My Favorite PostgreSQL Extensions - Part One


This is in continuation of my previous blog entry wherein I had touched upon a topic of PostgreSQL  Extensions. PostgreSQL Extensions are a plug and play set of enhancements that add an extra feature-set to a PostgreSQL cluster. Some of these features are as simple as reading or writing to an external database while others could be a sophisticated solution to implement database replication, monitoring, etc.

PostgreSQL has evolved over the years from a simple open source ORDBMS to a powerful database system with over 30 years of active development offering reliability,  performance, and all ACID compliant features. With PostgreSQL 12 released a few months ago,  this database software is only getting bigger, better, and faster.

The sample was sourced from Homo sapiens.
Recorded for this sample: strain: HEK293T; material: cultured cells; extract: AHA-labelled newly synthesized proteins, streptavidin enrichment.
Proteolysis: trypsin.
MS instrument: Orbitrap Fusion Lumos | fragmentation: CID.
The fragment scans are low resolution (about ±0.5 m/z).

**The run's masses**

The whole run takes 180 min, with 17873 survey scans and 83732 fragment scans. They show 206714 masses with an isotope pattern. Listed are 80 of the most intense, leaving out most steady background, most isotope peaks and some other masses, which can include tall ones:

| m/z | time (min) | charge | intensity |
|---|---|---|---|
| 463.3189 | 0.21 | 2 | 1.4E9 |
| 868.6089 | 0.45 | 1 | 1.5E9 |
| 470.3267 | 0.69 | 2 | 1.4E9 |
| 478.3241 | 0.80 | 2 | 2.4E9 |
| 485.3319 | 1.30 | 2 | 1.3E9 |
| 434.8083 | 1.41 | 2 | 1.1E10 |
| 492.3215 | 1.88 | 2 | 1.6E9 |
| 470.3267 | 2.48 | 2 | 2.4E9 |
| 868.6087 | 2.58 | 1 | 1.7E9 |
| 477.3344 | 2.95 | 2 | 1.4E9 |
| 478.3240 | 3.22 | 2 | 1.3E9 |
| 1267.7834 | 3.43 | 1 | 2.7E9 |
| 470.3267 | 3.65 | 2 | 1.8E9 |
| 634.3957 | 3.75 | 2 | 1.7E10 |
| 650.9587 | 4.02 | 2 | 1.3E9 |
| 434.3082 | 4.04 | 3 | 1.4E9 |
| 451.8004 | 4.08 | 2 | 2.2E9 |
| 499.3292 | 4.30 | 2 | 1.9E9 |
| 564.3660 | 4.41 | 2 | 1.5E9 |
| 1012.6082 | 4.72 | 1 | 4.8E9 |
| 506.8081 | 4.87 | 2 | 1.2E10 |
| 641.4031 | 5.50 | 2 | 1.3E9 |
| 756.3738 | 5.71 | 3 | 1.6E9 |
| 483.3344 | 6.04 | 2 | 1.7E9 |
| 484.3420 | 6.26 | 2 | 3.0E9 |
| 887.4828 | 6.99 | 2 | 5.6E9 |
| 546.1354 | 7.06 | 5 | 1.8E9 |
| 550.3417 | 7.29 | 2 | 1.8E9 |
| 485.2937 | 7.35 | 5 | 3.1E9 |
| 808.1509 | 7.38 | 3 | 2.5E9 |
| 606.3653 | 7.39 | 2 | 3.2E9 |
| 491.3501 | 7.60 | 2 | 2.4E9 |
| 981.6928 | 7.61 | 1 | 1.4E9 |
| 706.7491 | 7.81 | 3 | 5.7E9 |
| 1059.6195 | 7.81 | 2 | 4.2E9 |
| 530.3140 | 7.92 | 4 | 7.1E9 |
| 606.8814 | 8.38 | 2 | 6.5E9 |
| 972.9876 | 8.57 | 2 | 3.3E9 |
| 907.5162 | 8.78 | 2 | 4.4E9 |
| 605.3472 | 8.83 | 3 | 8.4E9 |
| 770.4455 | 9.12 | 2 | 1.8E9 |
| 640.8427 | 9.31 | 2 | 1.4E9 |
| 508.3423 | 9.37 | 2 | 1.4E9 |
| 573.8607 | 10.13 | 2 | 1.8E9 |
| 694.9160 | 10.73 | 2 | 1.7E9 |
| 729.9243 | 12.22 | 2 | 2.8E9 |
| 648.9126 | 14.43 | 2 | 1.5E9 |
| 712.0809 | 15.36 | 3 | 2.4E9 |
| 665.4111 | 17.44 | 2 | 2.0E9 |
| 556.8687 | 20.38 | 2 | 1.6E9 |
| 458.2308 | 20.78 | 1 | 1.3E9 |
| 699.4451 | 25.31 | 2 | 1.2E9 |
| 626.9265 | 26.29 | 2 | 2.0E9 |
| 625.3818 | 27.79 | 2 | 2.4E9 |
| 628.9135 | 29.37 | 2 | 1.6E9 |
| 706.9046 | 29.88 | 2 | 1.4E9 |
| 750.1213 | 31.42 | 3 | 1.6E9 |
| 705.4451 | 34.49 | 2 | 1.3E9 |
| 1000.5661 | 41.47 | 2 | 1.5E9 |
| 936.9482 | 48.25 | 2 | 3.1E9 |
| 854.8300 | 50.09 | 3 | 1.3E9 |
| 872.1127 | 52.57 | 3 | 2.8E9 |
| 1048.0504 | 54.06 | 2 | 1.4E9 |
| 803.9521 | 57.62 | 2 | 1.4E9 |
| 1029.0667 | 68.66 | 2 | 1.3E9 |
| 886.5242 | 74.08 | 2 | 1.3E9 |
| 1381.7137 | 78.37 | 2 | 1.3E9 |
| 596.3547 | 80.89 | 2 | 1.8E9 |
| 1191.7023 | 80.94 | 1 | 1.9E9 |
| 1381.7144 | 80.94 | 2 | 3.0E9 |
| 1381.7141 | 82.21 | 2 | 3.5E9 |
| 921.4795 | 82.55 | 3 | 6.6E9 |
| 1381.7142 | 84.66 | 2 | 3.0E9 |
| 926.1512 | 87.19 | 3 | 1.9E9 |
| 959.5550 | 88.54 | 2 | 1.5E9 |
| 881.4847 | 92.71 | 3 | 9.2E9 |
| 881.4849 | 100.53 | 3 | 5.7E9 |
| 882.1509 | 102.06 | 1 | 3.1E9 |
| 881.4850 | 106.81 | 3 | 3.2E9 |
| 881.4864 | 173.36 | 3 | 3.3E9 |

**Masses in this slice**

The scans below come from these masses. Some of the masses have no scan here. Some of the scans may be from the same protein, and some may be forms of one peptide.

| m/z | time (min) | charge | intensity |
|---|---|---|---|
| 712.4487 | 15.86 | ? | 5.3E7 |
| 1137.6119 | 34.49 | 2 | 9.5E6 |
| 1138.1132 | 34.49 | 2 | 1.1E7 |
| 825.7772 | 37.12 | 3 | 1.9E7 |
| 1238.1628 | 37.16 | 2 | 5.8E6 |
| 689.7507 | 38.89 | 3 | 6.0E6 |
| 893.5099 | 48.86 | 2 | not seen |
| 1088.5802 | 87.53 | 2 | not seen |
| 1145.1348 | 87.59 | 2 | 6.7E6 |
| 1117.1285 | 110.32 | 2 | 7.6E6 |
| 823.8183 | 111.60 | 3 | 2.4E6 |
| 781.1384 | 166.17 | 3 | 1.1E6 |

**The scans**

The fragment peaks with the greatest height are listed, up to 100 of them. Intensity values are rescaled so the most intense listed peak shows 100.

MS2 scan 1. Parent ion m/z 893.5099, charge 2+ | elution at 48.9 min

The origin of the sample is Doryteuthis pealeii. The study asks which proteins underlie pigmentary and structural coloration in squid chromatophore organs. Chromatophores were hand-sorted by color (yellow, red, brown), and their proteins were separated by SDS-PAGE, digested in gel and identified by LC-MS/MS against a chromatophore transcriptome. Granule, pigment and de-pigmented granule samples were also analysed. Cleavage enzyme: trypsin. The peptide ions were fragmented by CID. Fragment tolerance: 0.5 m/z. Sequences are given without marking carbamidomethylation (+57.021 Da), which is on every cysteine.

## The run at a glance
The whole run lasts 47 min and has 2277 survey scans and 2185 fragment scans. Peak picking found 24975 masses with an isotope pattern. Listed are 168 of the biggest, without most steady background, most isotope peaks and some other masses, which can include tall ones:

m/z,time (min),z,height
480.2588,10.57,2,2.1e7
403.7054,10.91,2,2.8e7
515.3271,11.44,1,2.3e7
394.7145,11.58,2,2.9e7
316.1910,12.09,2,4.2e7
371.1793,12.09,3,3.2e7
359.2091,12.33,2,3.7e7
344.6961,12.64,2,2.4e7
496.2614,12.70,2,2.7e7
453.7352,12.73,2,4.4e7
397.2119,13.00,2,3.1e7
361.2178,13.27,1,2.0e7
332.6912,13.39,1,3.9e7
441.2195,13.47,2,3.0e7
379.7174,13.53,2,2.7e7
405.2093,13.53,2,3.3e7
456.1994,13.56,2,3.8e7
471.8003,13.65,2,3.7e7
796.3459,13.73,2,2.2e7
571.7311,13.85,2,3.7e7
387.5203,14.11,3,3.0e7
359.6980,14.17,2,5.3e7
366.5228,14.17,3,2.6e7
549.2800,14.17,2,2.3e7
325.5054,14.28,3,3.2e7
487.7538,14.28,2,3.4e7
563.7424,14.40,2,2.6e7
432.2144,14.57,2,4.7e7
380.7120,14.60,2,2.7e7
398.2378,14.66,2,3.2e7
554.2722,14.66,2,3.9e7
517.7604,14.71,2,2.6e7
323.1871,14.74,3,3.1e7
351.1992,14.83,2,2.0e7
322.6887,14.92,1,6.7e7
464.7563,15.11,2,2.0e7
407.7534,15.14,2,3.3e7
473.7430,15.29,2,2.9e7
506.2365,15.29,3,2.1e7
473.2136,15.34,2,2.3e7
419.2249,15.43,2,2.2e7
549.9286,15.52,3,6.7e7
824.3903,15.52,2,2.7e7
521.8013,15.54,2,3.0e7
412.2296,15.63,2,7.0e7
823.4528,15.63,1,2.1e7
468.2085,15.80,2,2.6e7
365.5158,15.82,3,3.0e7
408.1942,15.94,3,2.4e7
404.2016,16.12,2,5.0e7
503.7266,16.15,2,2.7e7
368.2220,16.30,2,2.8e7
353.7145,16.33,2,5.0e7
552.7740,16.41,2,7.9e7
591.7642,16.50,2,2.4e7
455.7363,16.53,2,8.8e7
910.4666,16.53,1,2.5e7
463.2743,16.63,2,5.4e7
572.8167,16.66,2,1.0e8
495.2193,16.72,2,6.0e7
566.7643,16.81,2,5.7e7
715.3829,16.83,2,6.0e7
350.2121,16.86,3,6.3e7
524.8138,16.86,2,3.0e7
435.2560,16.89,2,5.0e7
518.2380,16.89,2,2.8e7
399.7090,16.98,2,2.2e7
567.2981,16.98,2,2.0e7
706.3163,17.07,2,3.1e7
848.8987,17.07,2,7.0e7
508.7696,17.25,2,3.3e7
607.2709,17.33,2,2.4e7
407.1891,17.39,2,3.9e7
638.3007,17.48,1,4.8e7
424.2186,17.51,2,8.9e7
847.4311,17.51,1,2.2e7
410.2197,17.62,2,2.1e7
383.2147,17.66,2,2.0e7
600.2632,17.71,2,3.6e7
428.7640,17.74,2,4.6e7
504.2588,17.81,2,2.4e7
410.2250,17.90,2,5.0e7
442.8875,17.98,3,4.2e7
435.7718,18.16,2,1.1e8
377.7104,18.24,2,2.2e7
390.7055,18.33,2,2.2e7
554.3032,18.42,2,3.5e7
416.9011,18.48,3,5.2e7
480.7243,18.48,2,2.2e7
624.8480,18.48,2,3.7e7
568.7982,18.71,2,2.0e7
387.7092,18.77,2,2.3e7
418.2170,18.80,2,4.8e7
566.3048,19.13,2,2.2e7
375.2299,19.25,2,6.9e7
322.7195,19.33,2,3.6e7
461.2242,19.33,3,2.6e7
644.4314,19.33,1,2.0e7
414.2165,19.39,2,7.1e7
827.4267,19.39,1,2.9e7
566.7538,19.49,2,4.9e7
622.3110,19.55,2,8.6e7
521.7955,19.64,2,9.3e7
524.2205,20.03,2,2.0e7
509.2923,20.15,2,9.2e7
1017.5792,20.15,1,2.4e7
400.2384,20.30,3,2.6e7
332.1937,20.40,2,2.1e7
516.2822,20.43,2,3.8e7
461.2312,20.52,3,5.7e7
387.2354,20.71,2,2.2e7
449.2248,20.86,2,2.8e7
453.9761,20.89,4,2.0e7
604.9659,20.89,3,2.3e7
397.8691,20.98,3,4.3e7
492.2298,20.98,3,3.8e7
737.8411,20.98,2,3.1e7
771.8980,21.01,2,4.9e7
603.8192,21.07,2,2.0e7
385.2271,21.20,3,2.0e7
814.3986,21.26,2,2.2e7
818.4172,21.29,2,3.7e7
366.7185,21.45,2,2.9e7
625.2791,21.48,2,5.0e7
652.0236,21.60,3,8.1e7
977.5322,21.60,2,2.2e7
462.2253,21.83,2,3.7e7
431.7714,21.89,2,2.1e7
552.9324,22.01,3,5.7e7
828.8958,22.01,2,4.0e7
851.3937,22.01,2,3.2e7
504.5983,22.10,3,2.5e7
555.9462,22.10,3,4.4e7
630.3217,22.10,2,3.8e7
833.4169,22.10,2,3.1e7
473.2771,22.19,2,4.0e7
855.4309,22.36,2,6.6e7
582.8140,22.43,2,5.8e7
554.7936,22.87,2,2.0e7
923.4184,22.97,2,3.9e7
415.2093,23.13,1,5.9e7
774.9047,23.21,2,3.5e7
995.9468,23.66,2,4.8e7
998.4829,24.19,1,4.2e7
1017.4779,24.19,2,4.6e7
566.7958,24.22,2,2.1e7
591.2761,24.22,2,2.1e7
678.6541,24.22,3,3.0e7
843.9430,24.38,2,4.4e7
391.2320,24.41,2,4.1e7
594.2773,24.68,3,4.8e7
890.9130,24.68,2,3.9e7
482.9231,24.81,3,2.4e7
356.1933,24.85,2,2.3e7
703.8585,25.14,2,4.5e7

Occasionally, extensions needed to be added to a PostgreSQL cluster to achieve enhanced functionality that were unavailable in the native code, because they were either not developed due to time constraints or due to insufficient evidence of edge case database problems. I am going to discuss a few of my favourite extensions in no particular order, with some demos that are used by developers and DBAs. 

Some of these extensions may require to be included in the shared_preload_libraries server parameter as a comma separated list to be preloaded at the server start. Although most of the extensions are included in the contrib  module of source code,  some have to be downloaded from an external website dedicated only to PostgreSQL extensions called the PostgreSQL Extension Network

In this two part blog series we will discuss extensions used to access data (postgres_fwd) and shrink or archive databases (pg_partman). Additional extensions will be discussed in the second part.

postgres_fdw

The postgres_fdw is a foreign data wrapper extension that can be used to access data stored in external PostgreSQL servers. This extension is similar to an older extension called dblink but it differs from its predecessor by offering standards-compliant syntax and better performance.